Gene drive reversibility introduces new layer of biosafety

Posted: 16 Nov 2015 09:06 AM PST

A research team demonstrates effective safeguarding mechanisms for working with gene drives and unveils a first-of-its-kind method for reversing the changes they spread.

Kids with Medicaid, CHIP get more preventive care than those with private insurance

Posted: 16 Nov 2015 09:06 AM PST

Children insured by Medicaid or the Children's Health Insurance Program (CHIP) were more likely to get preventive medical and dental care than privately insured children in a study that compared access and use of health care for children in households with low to moderate incomes, according to a new article.

Effect of pre-exposure prophylaxis for HIV infection integrated with community health services

Posted: 16 Nov 2015 09:06 AM PST

The rate of acquiring human immunodeficiency virus (HIV) was extremely low despite a high incidence of sexually transmitted infections in a study where pre-exposure antiretroviral medication to prevent HIV infection was dispensed at clinics in three metropolitan areas heavily affected by HIV, according to an article.

How depleting the gut microbiota protects from obesity

Posted: 16 Nov 2015 09:06 AM PST

By studying mice without microbiota, scientists were able to demonstrate how the absence of microbiota has a remarkable effect against obesity. Indeed, it triggers a surprising metabolic mechanism: white fat cells -- which in excess cause obesity and insulin resistance -- are transformed into cells similar to brown fat (they are called 'beige fat'), that protects the body against excess weight and its damaging consequences.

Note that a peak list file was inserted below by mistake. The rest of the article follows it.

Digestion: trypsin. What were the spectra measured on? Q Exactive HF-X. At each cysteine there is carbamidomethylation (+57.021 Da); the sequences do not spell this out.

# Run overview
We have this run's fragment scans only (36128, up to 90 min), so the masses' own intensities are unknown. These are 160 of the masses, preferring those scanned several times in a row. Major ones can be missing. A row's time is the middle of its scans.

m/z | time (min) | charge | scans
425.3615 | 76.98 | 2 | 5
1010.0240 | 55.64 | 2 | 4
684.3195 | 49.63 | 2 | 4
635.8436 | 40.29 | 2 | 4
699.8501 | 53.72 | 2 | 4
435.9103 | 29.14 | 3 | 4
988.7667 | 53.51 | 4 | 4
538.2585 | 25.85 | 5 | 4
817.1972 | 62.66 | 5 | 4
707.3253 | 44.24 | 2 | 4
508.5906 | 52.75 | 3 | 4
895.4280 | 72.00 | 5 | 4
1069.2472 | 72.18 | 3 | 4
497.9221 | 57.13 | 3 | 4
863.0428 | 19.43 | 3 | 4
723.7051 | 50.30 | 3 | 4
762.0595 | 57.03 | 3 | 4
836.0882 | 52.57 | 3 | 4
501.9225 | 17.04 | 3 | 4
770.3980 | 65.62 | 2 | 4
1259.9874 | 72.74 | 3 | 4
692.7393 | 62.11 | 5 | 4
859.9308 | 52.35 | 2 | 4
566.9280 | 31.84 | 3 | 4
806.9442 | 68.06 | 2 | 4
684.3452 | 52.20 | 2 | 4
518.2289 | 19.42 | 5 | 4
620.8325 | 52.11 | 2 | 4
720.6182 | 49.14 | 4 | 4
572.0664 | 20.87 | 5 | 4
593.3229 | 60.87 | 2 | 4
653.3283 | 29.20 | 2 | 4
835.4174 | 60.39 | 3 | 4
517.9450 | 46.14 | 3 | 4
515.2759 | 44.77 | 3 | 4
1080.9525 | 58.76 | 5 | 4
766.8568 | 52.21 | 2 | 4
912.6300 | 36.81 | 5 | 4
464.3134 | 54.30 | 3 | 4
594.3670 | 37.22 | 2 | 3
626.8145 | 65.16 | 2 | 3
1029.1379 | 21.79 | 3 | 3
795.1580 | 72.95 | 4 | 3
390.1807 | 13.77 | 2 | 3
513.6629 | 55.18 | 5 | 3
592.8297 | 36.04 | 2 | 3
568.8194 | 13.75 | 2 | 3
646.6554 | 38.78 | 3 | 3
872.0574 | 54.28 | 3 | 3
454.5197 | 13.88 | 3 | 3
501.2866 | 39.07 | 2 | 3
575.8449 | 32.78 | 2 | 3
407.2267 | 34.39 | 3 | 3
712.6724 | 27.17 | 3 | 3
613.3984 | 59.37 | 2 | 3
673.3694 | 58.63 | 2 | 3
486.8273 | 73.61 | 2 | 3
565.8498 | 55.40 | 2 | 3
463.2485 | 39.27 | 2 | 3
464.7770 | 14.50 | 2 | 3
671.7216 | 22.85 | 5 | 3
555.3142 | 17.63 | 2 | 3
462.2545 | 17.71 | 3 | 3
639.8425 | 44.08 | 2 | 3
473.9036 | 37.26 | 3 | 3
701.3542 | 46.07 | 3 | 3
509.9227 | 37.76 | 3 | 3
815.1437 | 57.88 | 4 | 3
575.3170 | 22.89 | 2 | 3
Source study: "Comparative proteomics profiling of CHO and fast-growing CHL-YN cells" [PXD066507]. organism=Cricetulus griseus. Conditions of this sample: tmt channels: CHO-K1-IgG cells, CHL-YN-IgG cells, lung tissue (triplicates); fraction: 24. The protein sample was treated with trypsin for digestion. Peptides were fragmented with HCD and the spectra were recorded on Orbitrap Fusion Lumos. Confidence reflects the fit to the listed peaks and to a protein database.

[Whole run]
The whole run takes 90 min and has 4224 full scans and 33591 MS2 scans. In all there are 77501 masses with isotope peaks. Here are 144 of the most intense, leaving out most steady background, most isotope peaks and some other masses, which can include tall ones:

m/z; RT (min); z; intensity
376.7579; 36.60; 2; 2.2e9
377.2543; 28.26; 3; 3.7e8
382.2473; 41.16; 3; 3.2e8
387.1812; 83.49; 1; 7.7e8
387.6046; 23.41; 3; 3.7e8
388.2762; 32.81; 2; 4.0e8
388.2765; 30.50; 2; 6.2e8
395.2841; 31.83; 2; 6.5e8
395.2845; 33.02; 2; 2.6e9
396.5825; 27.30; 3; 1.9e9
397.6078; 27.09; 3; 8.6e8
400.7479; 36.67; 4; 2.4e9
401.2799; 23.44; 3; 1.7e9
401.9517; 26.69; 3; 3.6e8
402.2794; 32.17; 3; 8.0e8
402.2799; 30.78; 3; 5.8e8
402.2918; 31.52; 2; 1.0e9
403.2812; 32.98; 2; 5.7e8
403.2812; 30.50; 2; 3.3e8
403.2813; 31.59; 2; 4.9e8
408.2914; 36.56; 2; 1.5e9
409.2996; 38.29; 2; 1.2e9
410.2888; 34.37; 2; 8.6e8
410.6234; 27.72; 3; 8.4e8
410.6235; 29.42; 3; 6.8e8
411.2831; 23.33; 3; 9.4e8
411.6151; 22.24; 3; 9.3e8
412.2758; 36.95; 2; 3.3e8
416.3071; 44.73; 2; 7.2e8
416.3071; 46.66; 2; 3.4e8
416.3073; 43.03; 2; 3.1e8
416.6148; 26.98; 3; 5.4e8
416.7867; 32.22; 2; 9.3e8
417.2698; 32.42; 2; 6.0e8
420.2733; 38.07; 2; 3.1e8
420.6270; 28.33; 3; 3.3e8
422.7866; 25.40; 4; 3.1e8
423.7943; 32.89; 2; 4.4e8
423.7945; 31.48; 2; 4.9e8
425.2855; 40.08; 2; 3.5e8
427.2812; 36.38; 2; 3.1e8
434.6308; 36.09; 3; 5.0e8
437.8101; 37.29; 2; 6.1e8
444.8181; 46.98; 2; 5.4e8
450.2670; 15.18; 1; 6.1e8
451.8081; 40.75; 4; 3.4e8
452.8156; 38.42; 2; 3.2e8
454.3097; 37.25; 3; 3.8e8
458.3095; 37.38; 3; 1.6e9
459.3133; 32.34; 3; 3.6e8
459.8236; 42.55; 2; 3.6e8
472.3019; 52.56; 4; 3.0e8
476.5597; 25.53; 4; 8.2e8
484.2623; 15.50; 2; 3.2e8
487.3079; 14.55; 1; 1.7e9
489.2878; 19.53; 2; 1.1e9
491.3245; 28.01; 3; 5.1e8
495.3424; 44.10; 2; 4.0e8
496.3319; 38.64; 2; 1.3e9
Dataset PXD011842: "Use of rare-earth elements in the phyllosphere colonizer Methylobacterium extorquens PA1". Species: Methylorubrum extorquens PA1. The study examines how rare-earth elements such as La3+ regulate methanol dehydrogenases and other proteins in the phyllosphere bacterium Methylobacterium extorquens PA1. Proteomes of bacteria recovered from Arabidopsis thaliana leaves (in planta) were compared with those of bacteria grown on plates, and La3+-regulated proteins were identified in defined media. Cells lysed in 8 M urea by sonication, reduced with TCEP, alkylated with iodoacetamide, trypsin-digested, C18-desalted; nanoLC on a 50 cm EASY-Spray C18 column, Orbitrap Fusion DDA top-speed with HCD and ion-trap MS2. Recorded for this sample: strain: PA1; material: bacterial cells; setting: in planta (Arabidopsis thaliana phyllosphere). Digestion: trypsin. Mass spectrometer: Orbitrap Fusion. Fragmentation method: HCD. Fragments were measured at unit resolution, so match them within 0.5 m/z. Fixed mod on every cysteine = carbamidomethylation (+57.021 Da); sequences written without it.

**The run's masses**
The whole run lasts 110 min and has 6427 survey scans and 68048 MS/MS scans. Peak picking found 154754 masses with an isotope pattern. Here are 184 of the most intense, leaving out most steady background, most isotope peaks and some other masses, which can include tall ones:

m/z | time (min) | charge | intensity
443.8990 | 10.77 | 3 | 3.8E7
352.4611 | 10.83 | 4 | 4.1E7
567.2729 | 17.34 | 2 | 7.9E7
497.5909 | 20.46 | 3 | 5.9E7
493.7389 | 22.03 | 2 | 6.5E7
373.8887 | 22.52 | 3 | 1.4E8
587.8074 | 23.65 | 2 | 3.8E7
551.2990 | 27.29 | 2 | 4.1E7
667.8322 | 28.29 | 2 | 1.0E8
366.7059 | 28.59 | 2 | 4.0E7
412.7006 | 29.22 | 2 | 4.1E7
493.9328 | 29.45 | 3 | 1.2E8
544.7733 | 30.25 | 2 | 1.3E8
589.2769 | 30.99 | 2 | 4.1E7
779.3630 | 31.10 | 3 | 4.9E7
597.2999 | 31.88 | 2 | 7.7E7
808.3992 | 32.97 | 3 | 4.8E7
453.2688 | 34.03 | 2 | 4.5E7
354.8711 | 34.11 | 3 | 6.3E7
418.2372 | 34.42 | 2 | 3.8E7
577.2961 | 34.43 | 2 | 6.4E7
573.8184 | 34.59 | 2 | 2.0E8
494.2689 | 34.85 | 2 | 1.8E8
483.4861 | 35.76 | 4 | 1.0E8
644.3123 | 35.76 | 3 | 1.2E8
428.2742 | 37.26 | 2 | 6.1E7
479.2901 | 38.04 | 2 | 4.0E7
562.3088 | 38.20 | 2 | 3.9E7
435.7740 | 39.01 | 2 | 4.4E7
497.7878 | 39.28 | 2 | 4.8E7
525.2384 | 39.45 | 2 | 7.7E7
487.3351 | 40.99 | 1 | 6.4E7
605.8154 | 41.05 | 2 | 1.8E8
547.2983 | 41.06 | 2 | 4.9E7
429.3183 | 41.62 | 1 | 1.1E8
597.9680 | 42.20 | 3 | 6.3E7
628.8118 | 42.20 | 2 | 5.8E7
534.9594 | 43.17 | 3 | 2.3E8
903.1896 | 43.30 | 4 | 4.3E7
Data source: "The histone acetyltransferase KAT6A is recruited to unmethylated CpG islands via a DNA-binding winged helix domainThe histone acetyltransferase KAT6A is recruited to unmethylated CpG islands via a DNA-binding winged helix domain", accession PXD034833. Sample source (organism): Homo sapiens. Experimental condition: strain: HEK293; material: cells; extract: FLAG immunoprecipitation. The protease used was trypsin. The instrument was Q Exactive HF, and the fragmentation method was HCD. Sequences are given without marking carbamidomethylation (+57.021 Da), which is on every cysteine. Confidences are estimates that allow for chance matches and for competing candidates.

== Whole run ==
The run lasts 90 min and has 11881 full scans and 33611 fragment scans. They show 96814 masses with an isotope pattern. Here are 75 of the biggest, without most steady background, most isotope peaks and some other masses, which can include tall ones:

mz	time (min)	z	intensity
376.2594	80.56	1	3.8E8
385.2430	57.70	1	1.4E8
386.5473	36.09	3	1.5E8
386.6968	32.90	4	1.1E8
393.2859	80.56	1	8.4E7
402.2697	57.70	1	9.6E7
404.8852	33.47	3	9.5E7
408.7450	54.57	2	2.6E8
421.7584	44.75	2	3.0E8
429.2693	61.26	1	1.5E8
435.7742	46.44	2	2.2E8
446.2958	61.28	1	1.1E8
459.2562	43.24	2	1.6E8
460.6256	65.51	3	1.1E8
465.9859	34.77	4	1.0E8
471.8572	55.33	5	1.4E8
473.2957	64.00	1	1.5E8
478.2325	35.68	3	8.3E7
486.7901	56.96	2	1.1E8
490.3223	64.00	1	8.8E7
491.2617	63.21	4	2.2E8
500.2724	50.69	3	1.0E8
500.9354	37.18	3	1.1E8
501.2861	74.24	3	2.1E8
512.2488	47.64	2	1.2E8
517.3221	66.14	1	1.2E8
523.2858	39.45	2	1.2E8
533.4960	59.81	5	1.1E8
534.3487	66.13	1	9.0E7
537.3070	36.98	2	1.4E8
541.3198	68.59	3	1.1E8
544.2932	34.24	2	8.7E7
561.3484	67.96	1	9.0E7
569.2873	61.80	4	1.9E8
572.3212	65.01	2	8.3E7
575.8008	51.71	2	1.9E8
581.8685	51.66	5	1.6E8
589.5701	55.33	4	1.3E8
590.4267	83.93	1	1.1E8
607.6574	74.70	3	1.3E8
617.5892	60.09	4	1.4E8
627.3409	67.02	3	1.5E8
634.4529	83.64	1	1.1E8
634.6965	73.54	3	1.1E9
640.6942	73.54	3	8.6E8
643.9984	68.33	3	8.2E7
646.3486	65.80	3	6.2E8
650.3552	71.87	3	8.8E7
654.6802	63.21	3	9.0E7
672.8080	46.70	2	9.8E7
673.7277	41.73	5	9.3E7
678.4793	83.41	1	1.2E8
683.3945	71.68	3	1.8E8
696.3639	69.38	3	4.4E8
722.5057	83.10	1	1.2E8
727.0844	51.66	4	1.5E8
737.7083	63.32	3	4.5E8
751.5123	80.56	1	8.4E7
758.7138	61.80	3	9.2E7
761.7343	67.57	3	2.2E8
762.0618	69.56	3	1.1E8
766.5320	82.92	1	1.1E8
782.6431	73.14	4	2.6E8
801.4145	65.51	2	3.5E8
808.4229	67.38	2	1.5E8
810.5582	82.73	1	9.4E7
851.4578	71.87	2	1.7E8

Duchenne muscular dystrophy is a stem cell disease

Posted: 16 Nov 2015 09:06 AM PST

For nearly 20 years, scientists have thought that the muscle weakness observed in patients with Duchenne muscular dystrophy is primarily due to problems in their muscle fibers, but new research shows that it is also due to intrinsic defects in muscle stem cells. Muscle stem cells that lack the dystrophin gene can't sense their orientation and produce ten-fold fewer muscle precursor cells, which in-turn generate fewer functional muscle fibers.

Public health leaders urge far-reaching reforms to curb prescription opioid epidemic

Posted: 16 Nov 2015 08:29 AM PST

A group of experts has issued recommendations aimed at stemming the prescription opioid epidemic, a crisis that kills an average of 44 people a day in the U.S.

Lung transplant criteria biased against shorter patients

Posted: 16 Nov 2015 08:27 AM PST

Short people have several health advantages over tall people, including lower risk for cancer and heart disease, and longer life expectancy. But there's at least one health-related downside to being small: the odds of getting a lung transplant are considerably lower.